The Atom was the first home computer produced by Acorn, the precursor of the BBC Micro. Realeased in 1979, it was a hundred-and-something quid solder-it-yourself box with a 6502 processor, 5 Kb of RAM, a TV output and a jack for a cassette player as storage. The programming language cum operating system was an idiosyncratic variant of BASIC, with a number of features later adopted in BBC BASIC, most notably an inline assembler and various now-commonplace flow-control features designed to encourage structured programming. It was possible to add an additional 8 Kb of RAM, but unfortunately it was not given contiguous memory addresses with the primary memory so you had to write a bit of memory management code to deal with programs which spread across both bits. I seem to recall that you could use the same BASIC line numbers in each section, which could make code a little confusing.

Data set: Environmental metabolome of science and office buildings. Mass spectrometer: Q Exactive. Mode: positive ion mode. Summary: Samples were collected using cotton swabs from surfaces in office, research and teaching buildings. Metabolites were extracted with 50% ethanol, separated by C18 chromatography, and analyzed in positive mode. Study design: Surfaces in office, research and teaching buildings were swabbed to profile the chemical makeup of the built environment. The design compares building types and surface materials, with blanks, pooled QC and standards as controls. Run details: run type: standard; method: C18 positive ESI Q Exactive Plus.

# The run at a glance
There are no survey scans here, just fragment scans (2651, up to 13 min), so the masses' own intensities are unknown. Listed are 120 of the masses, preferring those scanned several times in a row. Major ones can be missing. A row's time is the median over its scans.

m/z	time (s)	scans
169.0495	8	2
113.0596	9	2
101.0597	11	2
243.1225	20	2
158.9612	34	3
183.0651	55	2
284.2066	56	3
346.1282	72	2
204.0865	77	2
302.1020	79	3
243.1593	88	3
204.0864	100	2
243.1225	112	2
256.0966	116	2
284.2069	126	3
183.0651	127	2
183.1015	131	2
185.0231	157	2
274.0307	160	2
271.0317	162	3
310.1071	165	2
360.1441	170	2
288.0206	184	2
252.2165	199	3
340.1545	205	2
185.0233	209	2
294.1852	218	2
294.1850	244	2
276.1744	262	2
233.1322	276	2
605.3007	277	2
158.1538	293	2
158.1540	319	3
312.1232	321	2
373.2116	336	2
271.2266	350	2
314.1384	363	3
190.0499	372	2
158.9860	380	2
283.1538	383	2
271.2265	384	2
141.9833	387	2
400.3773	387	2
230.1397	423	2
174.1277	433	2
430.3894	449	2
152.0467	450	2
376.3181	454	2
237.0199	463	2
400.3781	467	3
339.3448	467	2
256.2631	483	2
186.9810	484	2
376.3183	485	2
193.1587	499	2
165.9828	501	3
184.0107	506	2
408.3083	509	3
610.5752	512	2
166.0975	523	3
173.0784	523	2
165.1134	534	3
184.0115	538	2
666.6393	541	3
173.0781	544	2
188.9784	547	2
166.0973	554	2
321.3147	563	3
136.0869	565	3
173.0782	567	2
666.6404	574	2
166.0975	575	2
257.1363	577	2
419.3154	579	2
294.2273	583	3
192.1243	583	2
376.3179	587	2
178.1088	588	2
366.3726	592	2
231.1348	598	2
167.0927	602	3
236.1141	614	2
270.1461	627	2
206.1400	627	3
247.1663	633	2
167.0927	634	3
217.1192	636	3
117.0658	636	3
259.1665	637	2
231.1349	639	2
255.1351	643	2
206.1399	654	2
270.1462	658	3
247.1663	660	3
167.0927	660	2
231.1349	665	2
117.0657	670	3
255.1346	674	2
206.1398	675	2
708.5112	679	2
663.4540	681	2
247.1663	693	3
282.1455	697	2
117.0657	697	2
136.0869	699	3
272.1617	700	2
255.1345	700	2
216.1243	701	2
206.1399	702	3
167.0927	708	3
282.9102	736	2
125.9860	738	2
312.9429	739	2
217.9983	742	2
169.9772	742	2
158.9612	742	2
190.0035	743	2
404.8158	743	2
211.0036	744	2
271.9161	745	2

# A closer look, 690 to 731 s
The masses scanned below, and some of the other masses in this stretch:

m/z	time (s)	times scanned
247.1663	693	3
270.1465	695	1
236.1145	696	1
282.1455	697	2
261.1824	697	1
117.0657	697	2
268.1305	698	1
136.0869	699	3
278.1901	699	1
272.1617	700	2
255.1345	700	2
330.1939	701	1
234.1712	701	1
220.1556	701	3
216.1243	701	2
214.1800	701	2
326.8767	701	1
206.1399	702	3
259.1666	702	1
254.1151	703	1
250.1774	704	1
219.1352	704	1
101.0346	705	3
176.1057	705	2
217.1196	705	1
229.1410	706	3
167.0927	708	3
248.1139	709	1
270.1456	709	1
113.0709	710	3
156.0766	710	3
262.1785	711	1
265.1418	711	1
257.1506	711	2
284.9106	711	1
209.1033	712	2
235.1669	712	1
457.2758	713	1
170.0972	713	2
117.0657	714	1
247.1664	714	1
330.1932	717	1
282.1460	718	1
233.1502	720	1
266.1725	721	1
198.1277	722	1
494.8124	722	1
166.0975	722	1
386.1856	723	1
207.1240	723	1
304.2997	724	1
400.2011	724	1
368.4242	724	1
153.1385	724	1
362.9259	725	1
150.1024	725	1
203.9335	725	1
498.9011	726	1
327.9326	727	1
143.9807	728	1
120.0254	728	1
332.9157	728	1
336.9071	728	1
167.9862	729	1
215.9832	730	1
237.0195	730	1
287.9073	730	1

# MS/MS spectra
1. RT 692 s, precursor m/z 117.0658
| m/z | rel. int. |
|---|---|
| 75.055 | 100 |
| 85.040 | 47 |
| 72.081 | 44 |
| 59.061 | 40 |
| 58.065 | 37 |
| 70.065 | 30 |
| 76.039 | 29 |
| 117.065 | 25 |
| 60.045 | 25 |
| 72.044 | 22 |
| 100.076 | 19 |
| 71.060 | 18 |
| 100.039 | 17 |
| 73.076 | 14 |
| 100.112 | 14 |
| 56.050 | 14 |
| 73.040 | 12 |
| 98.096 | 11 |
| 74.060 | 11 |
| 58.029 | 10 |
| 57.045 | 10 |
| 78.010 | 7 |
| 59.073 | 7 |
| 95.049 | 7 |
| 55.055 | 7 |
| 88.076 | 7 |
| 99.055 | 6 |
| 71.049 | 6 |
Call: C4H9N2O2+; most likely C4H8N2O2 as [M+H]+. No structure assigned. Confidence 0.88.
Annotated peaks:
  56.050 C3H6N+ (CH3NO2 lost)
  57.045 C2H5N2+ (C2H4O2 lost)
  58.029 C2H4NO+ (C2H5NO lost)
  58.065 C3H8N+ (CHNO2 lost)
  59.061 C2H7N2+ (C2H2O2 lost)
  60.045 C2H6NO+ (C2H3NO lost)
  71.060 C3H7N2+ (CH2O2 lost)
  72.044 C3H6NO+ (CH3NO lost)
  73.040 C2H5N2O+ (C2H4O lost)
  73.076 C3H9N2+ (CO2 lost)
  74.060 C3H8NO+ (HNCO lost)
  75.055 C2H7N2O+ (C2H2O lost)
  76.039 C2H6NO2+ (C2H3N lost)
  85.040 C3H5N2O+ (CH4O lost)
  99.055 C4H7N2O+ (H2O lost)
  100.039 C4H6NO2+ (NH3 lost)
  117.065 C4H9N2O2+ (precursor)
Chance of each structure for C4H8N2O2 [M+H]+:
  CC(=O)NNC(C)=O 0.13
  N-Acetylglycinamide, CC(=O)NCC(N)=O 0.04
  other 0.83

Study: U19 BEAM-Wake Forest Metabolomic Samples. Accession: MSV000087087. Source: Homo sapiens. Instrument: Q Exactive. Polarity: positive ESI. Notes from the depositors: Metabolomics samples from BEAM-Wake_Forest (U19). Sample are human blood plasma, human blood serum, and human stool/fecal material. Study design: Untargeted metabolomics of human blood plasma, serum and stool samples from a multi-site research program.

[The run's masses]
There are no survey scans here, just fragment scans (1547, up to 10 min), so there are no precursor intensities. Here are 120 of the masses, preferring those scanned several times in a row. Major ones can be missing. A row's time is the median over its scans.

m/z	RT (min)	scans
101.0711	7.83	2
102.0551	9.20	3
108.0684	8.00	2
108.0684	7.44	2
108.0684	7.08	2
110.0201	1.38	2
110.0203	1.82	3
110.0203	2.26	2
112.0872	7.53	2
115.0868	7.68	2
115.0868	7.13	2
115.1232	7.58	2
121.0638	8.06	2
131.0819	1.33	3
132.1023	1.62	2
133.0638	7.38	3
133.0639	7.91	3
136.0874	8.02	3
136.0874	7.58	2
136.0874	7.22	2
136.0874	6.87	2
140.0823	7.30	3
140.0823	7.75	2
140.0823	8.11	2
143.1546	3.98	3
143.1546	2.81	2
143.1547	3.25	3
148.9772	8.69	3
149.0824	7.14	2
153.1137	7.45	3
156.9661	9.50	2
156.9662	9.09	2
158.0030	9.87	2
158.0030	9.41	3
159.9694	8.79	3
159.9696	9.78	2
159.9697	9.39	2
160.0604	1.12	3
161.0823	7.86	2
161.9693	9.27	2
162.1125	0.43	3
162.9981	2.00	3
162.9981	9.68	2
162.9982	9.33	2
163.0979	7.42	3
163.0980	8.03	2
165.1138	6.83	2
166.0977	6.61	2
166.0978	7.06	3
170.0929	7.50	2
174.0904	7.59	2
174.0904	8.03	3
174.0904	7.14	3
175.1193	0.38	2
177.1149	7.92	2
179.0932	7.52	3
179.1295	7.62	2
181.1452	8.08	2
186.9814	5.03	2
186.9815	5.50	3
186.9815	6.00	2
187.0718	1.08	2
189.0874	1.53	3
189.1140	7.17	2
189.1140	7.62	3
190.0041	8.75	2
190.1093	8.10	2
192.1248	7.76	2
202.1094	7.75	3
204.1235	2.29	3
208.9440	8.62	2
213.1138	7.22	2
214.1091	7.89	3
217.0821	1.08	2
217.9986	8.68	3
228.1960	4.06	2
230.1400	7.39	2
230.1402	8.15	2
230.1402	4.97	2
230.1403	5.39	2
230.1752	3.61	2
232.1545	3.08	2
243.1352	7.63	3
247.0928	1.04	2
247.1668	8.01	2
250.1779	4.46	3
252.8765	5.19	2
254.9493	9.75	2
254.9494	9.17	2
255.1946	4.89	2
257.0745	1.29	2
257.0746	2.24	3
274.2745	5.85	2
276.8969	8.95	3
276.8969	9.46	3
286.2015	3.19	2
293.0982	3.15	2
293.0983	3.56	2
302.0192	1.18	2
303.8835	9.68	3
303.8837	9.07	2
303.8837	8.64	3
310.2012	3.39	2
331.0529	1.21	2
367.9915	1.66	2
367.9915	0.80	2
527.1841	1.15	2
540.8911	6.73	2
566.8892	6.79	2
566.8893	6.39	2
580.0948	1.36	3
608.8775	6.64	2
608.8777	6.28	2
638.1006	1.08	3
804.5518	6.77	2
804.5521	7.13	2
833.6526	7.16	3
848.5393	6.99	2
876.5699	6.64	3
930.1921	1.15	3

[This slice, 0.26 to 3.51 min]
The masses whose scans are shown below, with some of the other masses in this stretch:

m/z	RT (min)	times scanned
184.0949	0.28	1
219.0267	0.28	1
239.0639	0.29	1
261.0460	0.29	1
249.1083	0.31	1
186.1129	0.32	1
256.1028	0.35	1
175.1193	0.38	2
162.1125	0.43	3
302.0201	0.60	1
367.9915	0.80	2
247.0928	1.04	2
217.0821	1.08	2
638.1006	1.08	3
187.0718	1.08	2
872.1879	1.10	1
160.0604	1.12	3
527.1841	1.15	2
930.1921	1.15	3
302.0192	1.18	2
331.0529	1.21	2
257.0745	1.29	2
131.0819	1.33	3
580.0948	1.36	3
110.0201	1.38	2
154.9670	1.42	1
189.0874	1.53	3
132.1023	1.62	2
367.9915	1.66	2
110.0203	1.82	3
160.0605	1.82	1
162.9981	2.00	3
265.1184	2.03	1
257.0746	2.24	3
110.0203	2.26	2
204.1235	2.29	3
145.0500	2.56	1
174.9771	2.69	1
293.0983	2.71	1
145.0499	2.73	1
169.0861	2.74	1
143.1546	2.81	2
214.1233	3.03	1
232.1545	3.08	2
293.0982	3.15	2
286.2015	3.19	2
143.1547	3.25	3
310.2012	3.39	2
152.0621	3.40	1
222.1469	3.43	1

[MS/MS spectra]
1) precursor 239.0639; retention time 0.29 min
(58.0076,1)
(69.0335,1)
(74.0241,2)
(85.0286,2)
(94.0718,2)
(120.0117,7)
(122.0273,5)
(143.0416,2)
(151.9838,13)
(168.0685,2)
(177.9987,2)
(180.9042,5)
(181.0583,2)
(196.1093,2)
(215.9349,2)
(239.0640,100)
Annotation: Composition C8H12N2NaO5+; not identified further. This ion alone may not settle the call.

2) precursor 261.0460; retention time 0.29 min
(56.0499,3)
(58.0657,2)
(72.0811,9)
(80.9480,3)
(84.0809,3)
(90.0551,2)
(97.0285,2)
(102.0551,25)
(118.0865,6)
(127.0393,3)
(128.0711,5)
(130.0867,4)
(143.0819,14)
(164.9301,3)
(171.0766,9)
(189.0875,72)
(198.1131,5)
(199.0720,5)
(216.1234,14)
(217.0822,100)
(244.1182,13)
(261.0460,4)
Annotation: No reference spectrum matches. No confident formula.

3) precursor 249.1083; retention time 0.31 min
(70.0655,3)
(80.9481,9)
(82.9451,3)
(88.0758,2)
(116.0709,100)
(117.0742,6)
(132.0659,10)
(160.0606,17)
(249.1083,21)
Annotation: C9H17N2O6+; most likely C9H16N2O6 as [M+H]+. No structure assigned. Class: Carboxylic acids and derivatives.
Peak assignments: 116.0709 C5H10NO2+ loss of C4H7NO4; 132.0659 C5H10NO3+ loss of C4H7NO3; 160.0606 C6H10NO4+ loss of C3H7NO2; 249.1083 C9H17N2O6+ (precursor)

Atom users, with their proper keyboards and assembler instructions, were of course (self-)righteously sniffy about those inferior Sinclair products, where machine code programming involved writing endless POKE statements on a worse keyboard than most modern cellphones. This attitude was continued by association to almost any Z80 based machine, and their successors.